Sales Suppression Software

November 14, 2019

Okay, we admit the bad pun right at the get-go, but there’s something definitely fishy about this tax case. We’ve looked at illegal point of sale (POS) sales suppression software, aka tax zapper, cases in the past, but this one is a real stinker. It involves the fall of another restaurant caught using this software. This particular case involved sales in the Sushi Samurai Restaurant in the State of Michigan. It’s significance lies in the fact that Michigan is one of the few states that have actually outlawed automated sales suppression software altogether. In other words, possessing the software itself is a crime in Michigan. Its use for illegal purposes isn’t even a consideration. In this way, it’s similar to possession of illegal drugs.

Why Focus on Sales Suppression Software

We continue to document tax zapper software cases because doing so provides significant value for our readers, many of whom are business owners. We believe that it’s important for our readers and clients to understand the risks and penalties associated with this software. So, while sales suppression software may be alluring to, still it should be avoided at all costs. As we’ve seen, many a restaurant owner has gotten into big trouble with state and federal tax authorities for the use of illegal tax zapper software. And in many instances, these business owners aren’t drawing undue attention to themselves, or giving any apparent reason to trigger an audit. Instead, routine audits are increasingly resulting in the exposure of sales suppression software. And these audits show that State auditors have the resources to uncover sales suppression software through very in-depth, sophisticated examinations.

The Basic Facts of the Sushi Case

Dong and Christina Chang owned a restaurant, Sushi Samurai, outside Detroit, Michigan. The Changs came under investigation by both the State Attorney General and the Department of the Treasury. Both of these authorities looked into whether the Changs were using sales suppression software to understate sales reported to the state and pocket sales tax due to the State of Michigan. After a thorough investigation, the authorities concluded that the Changs had, in fact, used tax zapper software and were guilty of filing false monthly sales tax returns and embezzling sales tax revenue. Eventually, the Changs pleaded guilty to charges made by the state in late 2017.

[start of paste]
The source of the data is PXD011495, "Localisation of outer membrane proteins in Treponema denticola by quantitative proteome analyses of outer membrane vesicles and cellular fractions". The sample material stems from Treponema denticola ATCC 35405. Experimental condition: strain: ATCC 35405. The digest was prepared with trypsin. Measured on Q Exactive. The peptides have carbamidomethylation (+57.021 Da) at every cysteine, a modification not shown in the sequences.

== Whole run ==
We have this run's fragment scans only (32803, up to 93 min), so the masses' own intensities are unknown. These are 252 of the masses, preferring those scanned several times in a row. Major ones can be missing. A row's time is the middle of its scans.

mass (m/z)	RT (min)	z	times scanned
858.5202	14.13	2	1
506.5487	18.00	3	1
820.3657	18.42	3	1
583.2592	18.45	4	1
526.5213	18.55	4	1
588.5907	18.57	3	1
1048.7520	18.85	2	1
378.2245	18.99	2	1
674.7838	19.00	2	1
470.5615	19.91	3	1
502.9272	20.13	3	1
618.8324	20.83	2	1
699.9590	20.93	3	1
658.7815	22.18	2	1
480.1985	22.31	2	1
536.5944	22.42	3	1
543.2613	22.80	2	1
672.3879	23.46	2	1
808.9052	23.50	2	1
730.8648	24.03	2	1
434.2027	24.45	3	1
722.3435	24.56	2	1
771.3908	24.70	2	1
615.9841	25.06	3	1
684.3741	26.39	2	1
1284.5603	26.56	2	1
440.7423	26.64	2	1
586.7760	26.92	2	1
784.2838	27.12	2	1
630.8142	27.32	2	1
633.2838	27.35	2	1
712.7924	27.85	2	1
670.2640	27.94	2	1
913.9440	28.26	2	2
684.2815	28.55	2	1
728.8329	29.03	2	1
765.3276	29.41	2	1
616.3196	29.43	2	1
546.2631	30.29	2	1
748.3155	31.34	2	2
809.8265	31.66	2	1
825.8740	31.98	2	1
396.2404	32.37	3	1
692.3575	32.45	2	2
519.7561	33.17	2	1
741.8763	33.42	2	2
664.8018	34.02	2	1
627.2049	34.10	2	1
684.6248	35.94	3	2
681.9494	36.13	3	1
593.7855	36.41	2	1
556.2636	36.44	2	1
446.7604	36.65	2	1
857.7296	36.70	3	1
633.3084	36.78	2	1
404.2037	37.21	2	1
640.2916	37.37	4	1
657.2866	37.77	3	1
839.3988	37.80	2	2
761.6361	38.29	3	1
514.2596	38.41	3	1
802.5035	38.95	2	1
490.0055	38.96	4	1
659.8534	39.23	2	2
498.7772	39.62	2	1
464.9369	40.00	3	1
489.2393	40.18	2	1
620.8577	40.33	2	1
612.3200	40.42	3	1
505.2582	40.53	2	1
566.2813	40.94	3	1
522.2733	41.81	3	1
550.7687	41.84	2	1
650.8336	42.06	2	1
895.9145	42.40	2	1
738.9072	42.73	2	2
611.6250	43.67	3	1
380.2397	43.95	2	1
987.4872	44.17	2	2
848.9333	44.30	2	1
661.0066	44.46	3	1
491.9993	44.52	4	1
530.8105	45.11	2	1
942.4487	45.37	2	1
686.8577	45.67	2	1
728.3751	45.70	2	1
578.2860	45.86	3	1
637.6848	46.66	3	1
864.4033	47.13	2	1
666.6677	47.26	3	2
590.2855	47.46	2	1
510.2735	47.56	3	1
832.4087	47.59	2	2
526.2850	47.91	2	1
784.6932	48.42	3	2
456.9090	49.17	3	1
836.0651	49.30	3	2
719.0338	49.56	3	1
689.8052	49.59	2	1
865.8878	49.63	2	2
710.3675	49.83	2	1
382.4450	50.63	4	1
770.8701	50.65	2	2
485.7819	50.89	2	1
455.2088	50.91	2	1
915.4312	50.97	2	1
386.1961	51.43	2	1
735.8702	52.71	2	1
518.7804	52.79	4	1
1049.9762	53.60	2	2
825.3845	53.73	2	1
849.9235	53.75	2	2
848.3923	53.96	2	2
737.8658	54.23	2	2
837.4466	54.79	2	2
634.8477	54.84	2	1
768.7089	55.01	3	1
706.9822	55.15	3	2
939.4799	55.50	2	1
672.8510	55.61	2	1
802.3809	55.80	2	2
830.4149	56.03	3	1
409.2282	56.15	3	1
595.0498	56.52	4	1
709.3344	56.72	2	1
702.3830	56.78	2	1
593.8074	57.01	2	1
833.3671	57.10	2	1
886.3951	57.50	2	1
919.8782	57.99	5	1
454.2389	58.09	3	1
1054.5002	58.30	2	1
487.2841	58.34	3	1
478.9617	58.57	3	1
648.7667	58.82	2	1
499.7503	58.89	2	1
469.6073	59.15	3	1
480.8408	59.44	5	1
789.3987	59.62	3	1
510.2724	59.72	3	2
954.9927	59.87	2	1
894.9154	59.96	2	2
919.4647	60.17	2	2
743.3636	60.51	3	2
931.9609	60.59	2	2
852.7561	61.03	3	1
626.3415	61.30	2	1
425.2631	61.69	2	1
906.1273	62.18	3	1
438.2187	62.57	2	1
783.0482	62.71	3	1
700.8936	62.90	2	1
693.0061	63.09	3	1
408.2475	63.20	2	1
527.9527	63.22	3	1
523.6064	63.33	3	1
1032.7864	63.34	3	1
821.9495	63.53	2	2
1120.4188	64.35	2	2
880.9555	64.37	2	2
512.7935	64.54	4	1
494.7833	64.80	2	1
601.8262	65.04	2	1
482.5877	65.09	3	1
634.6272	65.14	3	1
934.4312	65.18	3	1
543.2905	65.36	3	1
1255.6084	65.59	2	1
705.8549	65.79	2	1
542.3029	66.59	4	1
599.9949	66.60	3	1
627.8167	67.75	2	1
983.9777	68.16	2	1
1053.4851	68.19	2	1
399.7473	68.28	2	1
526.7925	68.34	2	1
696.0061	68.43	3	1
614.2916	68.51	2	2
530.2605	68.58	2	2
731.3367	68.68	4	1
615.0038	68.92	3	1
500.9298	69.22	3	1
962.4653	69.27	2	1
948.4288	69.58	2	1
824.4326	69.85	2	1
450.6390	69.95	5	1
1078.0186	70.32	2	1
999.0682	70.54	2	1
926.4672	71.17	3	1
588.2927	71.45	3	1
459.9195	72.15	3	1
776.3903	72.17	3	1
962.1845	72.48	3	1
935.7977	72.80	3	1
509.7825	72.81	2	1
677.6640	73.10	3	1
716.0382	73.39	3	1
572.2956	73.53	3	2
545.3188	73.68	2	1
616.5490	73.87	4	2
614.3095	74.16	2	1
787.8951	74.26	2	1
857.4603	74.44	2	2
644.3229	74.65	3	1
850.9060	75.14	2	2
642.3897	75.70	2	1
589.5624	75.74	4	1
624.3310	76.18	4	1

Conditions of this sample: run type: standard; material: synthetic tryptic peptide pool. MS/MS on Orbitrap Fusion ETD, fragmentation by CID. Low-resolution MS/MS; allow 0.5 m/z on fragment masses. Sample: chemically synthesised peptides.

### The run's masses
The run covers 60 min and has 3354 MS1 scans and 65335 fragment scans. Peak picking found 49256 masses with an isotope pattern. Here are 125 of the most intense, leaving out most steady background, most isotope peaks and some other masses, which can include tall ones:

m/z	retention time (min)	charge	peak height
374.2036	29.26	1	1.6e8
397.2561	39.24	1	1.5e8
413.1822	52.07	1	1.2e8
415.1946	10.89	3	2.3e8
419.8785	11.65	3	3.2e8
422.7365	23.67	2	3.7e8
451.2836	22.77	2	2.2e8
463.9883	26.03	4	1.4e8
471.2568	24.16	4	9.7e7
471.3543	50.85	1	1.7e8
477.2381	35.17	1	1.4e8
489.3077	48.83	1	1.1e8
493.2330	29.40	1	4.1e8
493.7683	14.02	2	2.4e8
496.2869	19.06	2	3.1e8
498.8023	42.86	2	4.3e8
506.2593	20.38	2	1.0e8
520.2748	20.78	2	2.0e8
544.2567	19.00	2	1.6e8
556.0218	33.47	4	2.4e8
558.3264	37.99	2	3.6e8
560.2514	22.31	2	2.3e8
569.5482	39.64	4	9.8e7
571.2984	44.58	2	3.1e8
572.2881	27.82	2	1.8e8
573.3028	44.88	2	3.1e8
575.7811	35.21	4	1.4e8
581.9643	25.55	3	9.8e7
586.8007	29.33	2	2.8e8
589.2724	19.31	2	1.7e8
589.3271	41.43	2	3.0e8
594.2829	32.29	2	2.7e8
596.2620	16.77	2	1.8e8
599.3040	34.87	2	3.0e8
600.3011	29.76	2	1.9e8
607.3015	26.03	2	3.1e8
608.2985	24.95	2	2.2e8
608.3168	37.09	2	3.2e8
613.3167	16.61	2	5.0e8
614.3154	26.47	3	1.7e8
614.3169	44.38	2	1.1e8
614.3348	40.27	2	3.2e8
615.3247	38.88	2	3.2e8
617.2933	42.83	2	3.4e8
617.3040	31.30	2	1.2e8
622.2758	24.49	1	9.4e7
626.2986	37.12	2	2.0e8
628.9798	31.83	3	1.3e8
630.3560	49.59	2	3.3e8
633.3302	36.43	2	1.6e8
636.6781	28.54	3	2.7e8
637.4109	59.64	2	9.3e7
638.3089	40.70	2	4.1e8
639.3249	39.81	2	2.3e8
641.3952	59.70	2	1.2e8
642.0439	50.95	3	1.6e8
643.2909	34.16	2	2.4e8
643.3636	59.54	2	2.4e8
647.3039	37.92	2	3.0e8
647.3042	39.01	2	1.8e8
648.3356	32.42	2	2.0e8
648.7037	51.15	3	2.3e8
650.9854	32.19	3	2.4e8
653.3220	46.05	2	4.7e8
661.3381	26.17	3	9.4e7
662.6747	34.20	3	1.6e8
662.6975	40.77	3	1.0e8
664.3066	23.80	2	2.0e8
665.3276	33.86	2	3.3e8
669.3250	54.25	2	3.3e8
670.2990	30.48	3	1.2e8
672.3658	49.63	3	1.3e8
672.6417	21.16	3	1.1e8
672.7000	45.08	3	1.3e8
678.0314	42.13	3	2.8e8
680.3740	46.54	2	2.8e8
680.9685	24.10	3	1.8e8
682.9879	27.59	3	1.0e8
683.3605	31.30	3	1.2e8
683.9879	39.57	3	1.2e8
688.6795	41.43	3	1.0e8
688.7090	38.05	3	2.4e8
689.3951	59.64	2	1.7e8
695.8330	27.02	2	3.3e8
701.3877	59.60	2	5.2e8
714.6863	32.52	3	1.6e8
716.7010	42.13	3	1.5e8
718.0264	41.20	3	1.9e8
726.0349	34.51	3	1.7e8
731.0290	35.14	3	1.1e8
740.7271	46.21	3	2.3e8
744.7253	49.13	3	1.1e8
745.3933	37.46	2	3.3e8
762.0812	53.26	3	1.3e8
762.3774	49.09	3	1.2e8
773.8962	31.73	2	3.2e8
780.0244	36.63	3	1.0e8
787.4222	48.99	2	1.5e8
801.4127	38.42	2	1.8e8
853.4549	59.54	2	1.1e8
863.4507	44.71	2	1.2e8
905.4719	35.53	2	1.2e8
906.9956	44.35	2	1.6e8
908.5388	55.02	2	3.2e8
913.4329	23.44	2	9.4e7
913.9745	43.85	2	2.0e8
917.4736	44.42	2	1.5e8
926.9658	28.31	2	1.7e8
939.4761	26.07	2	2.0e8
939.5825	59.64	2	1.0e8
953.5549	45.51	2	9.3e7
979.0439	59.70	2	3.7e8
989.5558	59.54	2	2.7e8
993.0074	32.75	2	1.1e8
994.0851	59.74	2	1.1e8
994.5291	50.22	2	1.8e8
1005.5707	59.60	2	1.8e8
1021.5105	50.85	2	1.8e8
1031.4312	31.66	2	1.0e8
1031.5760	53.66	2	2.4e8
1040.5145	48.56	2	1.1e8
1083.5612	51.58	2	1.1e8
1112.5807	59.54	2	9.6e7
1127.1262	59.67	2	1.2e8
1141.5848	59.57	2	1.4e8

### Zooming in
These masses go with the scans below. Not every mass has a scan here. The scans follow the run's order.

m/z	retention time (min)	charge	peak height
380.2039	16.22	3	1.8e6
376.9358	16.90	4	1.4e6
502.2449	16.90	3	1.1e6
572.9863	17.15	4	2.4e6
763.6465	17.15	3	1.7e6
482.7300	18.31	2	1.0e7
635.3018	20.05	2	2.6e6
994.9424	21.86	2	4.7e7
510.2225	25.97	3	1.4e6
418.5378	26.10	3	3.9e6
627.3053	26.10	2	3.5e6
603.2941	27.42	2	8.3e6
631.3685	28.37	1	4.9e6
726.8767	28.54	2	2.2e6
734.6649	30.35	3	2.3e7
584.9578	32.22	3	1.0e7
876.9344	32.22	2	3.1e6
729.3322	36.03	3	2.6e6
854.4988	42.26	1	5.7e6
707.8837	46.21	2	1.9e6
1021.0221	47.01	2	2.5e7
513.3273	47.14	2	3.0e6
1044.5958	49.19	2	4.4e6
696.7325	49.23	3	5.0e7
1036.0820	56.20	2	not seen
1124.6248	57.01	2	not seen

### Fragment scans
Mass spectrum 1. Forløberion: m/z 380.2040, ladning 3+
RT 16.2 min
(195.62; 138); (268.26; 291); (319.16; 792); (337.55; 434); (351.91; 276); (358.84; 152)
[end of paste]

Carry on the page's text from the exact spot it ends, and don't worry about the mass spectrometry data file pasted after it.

Outcome of the Case

Through their investigation, state authorities determined that the Changs had used sales suppression software to delete thousands of transactions. The investigation showed that the couple had, in fact, under reported approximately $2.5 million of sales and embezzled more than $170,000 in sales tax. The Changs were ordered to pay $1 million to cover the sales tax deficiencies, income tax deficiencies and associated penalties and interest. Dong Chang was also required to serve five years of probation filing false income tax returns and filing false state tax returns. Christina Chang was sentenced to two years’ probation for tax code violations. It’s also likely that the Changs will suffer economically as a result of the loss of their reputations. And it’s increasingly likely that they will never regain their full sales potential following their guilty pleas.

Cash Businesses at Higher Risk

It shouldn’t come as a big surprise that the sales suppression software cases that we write about in this blog involve restaurants. As we all know, restaurants, especially small restaurants, often receive payment in cash. And cash transactions are extremely easy to delete using tax zapper software. With the software, restaurants are filing false sales tax returns that appear to be correct.

States Are Fighting Back

Cracking down on the use of sales suppression software isn’t easy. Nonetheless, state auditors use ever-more sophisticated strategies and tactics to do so. These strategies include the use of undercover agents posing as customers making cash purchases. They then use their receipts to expose false books kept by businesses. Cash-based businesses, such as restaurants, need to understand these strategies and tactics. They also need to understand that they are at a higher risk of audit. State authorities know how easy it is for cash businesses to under report sales. And state governments, including New York, are not going to simply walk away from money they know is due.

Contact MC&C for Additional Counsel

The crackdown on sales suppression software is no laughing matter. We know this first hand here at Mackay, Caswell & Callahan, P.C. In our practice, we’ve handled multiple cases involving complex sales tax fraud. These cases are never pretty. But this is precisely why MC&C can be extremely useful to your business. If you need counsel on sales tax fraud, or other related issues, don’t hesitate to reach out to us. We regularly deal with clients who have federal tax debt needs, sales tax debt needs and related counsel. Contact one of our top New York City tax attorneys today to learn more.

Image credit: Judy Gallagher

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